BPA-Free Plastic is Not Safe Either!


Ever since experts began telling us about the dangers of the plastics ingredient called BPA (bisphenol-A), numerous companies have changed their manufacturing process to eliminate the chemical toxin. Unfortunately, if you thought you had won the battle by turning to BPA-free plastic and BPA-free canned foods, guess what? Scientists have found that a chemical used to replace BPA, called BPS (bisphenol-S), could be just as dangerous.

Read more about controversial foods you are eating every day

BPA can leach into foods and beverages that are in plastic items, such as water bottles, baby products, and food storage containers, especially when they are exposed to heat (e.g., in a microwave). This hazardous chemical also has been used in infants’ plastic toys.

The danger of BPA lies in its ability to mimic estrogen and its potential to harm the brain and reproductive development in fetuses, infants, and children. Some studies have indicated it may increase the risk of cancer as well as the chances of developing asthma and respiratory tract infections during childhood.

Now, a new study indicates that BPS, which was chosen as a substitute for BPA because it seemed to be more resistant to leaching, is not safe either. According to a recent article in Scientific American, BPS can be found in the urine of nearly 81 percent of Americans and it can have an impact on the body’s cells similar to that of BPA. Some of the studies of BPS have revealed the following:

  • In a report in Environmental Health Perspectives, researchers explained that even minuscule amounts of BPS have the ability to interfere with the normal functioning of cells and lead to cell death and potentially result in cancer, diabetes, birth defects, and asthma. 
  • In a new study appearing in the Proceedings of the National Academy of Sciences USA, a team from the University of Calgary used zebra fish to study the impact of BPA and BPS on the brain. (Scientists use zebra fish because, believe it or not, brain development in zebra fish is similar to that in humans, but much easier to study.) When the researchers exposed embryonic zebra fish to extremely low doses of BPA and BPS (1,000-folder lower than the accepted exposure in humans daily), they found a 180% and 240% increase, respectively, in new nerve cell generation (neurogenesis) in the area of the brain involved in hyperactivity. These findings lead the scientist to comment that “our results show that BPA-free products are not necessarily safe and support the removal of all bisphenols from consumer merchandise.”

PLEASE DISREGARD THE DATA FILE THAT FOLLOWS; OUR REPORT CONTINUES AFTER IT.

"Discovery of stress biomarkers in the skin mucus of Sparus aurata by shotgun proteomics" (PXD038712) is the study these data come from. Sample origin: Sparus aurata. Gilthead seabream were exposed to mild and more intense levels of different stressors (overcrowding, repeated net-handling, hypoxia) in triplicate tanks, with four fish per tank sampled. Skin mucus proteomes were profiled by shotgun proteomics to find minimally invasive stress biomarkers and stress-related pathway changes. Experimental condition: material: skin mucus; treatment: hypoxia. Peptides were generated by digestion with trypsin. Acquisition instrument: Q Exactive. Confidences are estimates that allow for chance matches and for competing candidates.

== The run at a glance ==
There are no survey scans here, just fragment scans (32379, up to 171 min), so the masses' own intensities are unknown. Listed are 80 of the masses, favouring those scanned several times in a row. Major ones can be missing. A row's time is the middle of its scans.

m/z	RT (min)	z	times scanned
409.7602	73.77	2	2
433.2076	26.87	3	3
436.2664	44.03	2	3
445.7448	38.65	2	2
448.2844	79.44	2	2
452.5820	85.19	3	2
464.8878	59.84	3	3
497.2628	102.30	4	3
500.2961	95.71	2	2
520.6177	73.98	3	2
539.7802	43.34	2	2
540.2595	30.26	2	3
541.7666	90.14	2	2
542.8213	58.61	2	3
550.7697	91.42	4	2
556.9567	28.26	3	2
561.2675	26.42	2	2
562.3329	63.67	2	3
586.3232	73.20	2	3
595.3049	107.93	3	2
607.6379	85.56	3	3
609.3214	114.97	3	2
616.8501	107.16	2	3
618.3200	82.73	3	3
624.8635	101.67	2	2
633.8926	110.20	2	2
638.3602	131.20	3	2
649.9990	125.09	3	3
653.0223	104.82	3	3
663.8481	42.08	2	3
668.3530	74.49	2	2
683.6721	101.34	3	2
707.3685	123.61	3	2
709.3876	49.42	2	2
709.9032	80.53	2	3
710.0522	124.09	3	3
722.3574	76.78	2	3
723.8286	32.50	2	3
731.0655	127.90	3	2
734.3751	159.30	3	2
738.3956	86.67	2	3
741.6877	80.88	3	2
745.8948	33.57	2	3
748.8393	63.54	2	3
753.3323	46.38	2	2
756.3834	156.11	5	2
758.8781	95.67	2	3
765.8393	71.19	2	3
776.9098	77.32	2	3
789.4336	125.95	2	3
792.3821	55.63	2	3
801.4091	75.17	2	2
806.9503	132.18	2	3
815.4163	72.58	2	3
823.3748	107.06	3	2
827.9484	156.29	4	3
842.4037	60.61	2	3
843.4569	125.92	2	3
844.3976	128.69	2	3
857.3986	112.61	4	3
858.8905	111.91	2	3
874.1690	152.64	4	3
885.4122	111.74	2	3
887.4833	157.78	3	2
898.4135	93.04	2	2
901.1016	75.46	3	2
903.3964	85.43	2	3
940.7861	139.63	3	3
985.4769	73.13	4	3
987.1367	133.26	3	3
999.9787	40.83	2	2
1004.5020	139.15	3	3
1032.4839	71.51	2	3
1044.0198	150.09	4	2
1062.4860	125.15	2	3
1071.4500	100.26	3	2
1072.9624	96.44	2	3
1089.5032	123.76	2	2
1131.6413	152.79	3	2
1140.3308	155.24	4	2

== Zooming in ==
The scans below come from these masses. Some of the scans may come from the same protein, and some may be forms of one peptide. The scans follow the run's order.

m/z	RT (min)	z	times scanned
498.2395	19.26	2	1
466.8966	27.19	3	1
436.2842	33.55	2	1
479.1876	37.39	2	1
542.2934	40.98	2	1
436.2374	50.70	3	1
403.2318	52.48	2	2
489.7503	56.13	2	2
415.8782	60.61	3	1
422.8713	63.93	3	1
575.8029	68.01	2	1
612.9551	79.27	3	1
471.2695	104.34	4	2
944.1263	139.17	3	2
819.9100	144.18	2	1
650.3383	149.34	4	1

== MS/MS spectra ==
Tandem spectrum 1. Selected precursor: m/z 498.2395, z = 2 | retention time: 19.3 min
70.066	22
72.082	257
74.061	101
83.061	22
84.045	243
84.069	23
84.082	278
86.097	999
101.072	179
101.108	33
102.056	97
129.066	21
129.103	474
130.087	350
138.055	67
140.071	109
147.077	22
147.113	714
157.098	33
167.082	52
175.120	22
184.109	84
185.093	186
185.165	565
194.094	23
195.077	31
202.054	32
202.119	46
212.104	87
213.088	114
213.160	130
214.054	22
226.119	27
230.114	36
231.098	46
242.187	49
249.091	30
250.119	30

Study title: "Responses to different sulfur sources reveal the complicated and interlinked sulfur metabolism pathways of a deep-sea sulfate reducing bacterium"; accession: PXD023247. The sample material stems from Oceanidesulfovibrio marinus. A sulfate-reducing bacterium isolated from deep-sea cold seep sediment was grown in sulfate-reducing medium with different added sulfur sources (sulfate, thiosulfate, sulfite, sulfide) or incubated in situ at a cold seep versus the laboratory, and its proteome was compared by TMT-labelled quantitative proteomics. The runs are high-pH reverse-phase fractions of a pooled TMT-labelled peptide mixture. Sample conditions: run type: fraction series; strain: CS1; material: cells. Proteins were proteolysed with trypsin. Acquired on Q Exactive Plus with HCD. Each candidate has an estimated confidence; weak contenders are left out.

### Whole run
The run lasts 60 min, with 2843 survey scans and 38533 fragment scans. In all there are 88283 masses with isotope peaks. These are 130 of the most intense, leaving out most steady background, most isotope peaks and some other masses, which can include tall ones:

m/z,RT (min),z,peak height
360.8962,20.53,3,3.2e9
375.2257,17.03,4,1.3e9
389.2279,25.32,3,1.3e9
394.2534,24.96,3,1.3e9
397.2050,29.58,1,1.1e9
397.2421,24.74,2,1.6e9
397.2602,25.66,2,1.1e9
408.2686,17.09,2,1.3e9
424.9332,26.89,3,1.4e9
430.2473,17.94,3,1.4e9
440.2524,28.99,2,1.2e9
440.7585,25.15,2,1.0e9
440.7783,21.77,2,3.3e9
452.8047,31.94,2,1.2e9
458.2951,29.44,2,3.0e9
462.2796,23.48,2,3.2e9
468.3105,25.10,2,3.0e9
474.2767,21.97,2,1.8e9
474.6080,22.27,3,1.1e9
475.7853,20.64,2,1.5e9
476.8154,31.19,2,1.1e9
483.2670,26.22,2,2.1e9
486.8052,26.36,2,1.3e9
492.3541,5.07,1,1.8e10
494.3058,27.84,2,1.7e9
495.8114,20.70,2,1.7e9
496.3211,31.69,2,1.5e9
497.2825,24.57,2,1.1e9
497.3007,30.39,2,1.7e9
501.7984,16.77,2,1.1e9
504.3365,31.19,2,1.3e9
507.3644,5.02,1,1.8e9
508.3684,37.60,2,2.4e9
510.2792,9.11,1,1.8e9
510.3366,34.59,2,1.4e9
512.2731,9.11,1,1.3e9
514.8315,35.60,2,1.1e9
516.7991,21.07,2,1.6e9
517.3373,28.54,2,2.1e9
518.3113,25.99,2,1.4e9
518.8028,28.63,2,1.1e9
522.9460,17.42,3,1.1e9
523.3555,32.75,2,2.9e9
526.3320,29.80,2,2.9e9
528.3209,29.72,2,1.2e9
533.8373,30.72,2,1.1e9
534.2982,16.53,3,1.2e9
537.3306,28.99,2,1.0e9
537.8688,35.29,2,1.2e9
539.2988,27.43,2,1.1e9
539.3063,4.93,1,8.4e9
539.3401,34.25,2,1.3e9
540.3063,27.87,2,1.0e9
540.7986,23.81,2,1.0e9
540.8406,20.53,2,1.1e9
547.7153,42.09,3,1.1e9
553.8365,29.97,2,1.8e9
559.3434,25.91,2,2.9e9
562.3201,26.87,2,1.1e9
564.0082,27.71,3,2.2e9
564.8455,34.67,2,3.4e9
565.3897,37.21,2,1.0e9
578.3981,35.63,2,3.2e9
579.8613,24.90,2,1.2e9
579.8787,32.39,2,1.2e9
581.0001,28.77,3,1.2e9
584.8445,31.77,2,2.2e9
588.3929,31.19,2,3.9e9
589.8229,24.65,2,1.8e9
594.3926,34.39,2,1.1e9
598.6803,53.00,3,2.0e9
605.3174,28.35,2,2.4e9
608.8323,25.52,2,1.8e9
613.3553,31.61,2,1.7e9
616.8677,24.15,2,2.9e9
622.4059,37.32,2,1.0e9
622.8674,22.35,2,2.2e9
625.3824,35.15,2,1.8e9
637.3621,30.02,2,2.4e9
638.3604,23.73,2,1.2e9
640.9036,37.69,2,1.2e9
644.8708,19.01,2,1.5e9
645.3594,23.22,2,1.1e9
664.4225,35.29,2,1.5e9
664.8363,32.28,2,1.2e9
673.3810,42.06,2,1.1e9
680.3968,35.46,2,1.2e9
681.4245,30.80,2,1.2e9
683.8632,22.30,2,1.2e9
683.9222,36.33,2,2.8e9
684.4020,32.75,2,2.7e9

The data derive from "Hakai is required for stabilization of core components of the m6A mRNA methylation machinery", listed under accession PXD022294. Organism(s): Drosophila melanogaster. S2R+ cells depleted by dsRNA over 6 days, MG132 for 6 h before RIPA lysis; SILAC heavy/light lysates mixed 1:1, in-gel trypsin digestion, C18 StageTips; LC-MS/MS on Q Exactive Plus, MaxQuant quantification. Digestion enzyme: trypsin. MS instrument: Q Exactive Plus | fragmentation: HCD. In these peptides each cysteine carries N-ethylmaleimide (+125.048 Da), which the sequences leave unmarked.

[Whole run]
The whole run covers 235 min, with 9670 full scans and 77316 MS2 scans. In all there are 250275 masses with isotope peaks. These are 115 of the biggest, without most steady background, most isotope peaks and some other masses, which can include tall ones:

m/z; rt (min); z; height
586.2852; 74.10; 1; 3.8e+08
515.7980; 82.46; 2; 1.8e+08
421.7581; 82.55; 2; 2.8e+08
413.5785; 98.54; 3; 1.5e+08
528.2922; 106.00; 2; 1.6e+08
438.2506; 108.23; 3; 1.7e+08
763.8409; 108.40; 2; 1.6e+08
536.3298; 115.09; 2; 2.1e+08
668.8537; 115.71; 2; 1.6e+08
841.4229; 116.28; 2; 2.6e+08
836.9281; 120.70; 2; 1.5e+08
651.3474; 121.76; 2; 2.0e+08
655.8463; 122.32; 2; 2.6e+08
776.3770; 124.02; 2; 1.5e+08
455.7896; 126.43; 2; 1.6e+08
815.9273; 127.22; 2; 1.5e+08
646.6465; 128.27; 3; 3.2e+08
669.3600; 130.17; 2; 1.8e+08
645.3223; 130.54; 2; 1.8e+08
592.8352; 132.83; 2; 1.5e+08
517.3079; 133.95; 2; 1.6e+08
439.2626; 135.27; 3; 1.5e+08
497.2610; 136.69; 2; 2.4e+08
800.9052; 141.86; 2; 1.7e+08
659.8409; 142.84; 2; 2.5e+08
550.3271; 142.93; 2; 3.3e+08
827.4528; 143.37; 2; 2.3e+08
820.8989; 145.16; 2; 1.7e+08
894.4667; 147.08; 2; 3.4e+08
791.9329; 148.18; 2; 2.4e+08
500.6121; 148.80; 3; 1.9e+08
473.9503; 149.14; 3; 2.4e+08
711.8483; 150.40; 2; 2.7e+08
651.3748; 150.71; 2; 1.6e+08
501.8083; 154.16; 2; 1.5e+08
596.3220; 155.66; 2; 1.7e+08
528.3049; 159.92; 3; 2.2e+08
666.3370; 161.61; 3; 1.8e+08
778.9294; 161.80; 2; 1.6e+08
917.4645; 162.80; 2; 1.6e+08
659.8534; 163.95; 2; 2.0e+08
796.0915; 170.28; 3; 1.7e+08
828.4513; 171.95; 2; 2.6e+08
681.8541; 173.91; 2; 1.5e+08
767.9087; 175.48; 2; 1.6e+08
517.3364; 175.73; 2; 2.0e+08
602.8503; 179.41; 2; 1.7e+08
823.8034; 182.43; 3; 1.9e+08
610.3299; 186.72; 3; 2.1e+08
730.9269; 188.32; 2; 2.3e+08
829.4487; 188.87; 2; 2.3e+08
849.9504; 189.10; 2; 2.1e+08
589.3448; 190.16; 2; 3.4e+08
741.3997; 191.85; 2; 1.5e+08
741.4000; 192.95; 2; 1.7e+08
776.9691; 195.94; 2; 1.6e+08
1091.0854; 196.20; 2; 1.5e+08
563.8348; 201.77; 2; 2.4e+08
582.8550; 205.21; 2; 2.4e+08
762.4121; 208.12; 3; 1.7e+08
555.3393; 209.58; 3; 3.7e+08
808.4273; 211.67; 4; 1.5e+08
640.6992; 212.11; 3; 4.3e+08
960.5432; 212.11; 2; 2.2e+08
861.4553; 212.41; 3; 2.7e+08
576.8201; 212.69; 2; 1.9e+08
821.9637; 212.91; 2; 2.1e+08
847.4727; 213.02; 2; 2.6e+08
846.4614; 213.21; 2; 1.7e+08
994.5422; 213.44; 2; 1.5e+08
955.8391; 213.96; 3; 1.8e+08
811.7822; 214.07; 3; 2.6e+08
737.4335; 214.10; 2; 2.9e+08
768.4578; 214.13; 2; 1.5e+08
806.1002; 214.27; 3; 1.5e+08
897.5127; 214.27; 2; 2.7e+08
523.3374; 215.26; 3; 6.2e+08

• At the University of Cincinnati, a research team gave BPA and BPS to rats at various doses, including extremely low concentrations. They found that BPA and BPS caused heart rhythm irregularities even at the very low concentrations, but only among female rats. Why? It seems that BPS blocks an estrogen receptor that is present only in female rats. This receptor is involved with interruption of calcium channels, a common cause of heart arrhythmia in people.

Read more about BPA and obesity in young girls

One major problem is no federal agencies conduct any toxicity testing on new materials before they are made available to consumers. When BPS was introduced as an alternative to BPA, it was assumed to be safer, but now researchers are finding this is not true.

In fact, according to Deborah Kurrasch, who was part of the team that conducted experiments on the zebra fish, there are many different kinds of bisphenols, so the public needs to make “sure [manufacturers] don’t just go from BPA to BPS to BPF or whatever the next one is.”

What can consumers do to avoid BPA and BPS?

  • Avoid using plastic products that are BPA-free
  • Use glass, stainless steel, or ceramic food storage containers
  • Do not use canned foods
  • Switch to stainless steel water bottles
  • Do you need that thermal paper receipt? BPS has replaced BPA in cash register receipts and was found at levels similar to those of BPA in an analysis of 111 thermal paper samples.
  • Take supplements that can help your body eliminate xenoestrogens from your body (chemicals like BPA and BPS that mimic estrogen in our bodies). One supplement in particular that I really like is called EstroSmart from Lorna Vanderhaeghe. According to their site it contains calcium D-glucarate, diindolylmethane (DIM), and sulforaphane which can help detoxify toxic estrogens from our bodies which wreak havoc on our hormones.

Image: Bradley Gordon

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By Andrea Donsky| March 24, 2015
Categories:  Live

About the Author

Andrea Donsky

Andrea Donsky

Founder & Chief Passionista at NaturallySavvy.com. See my full bio here.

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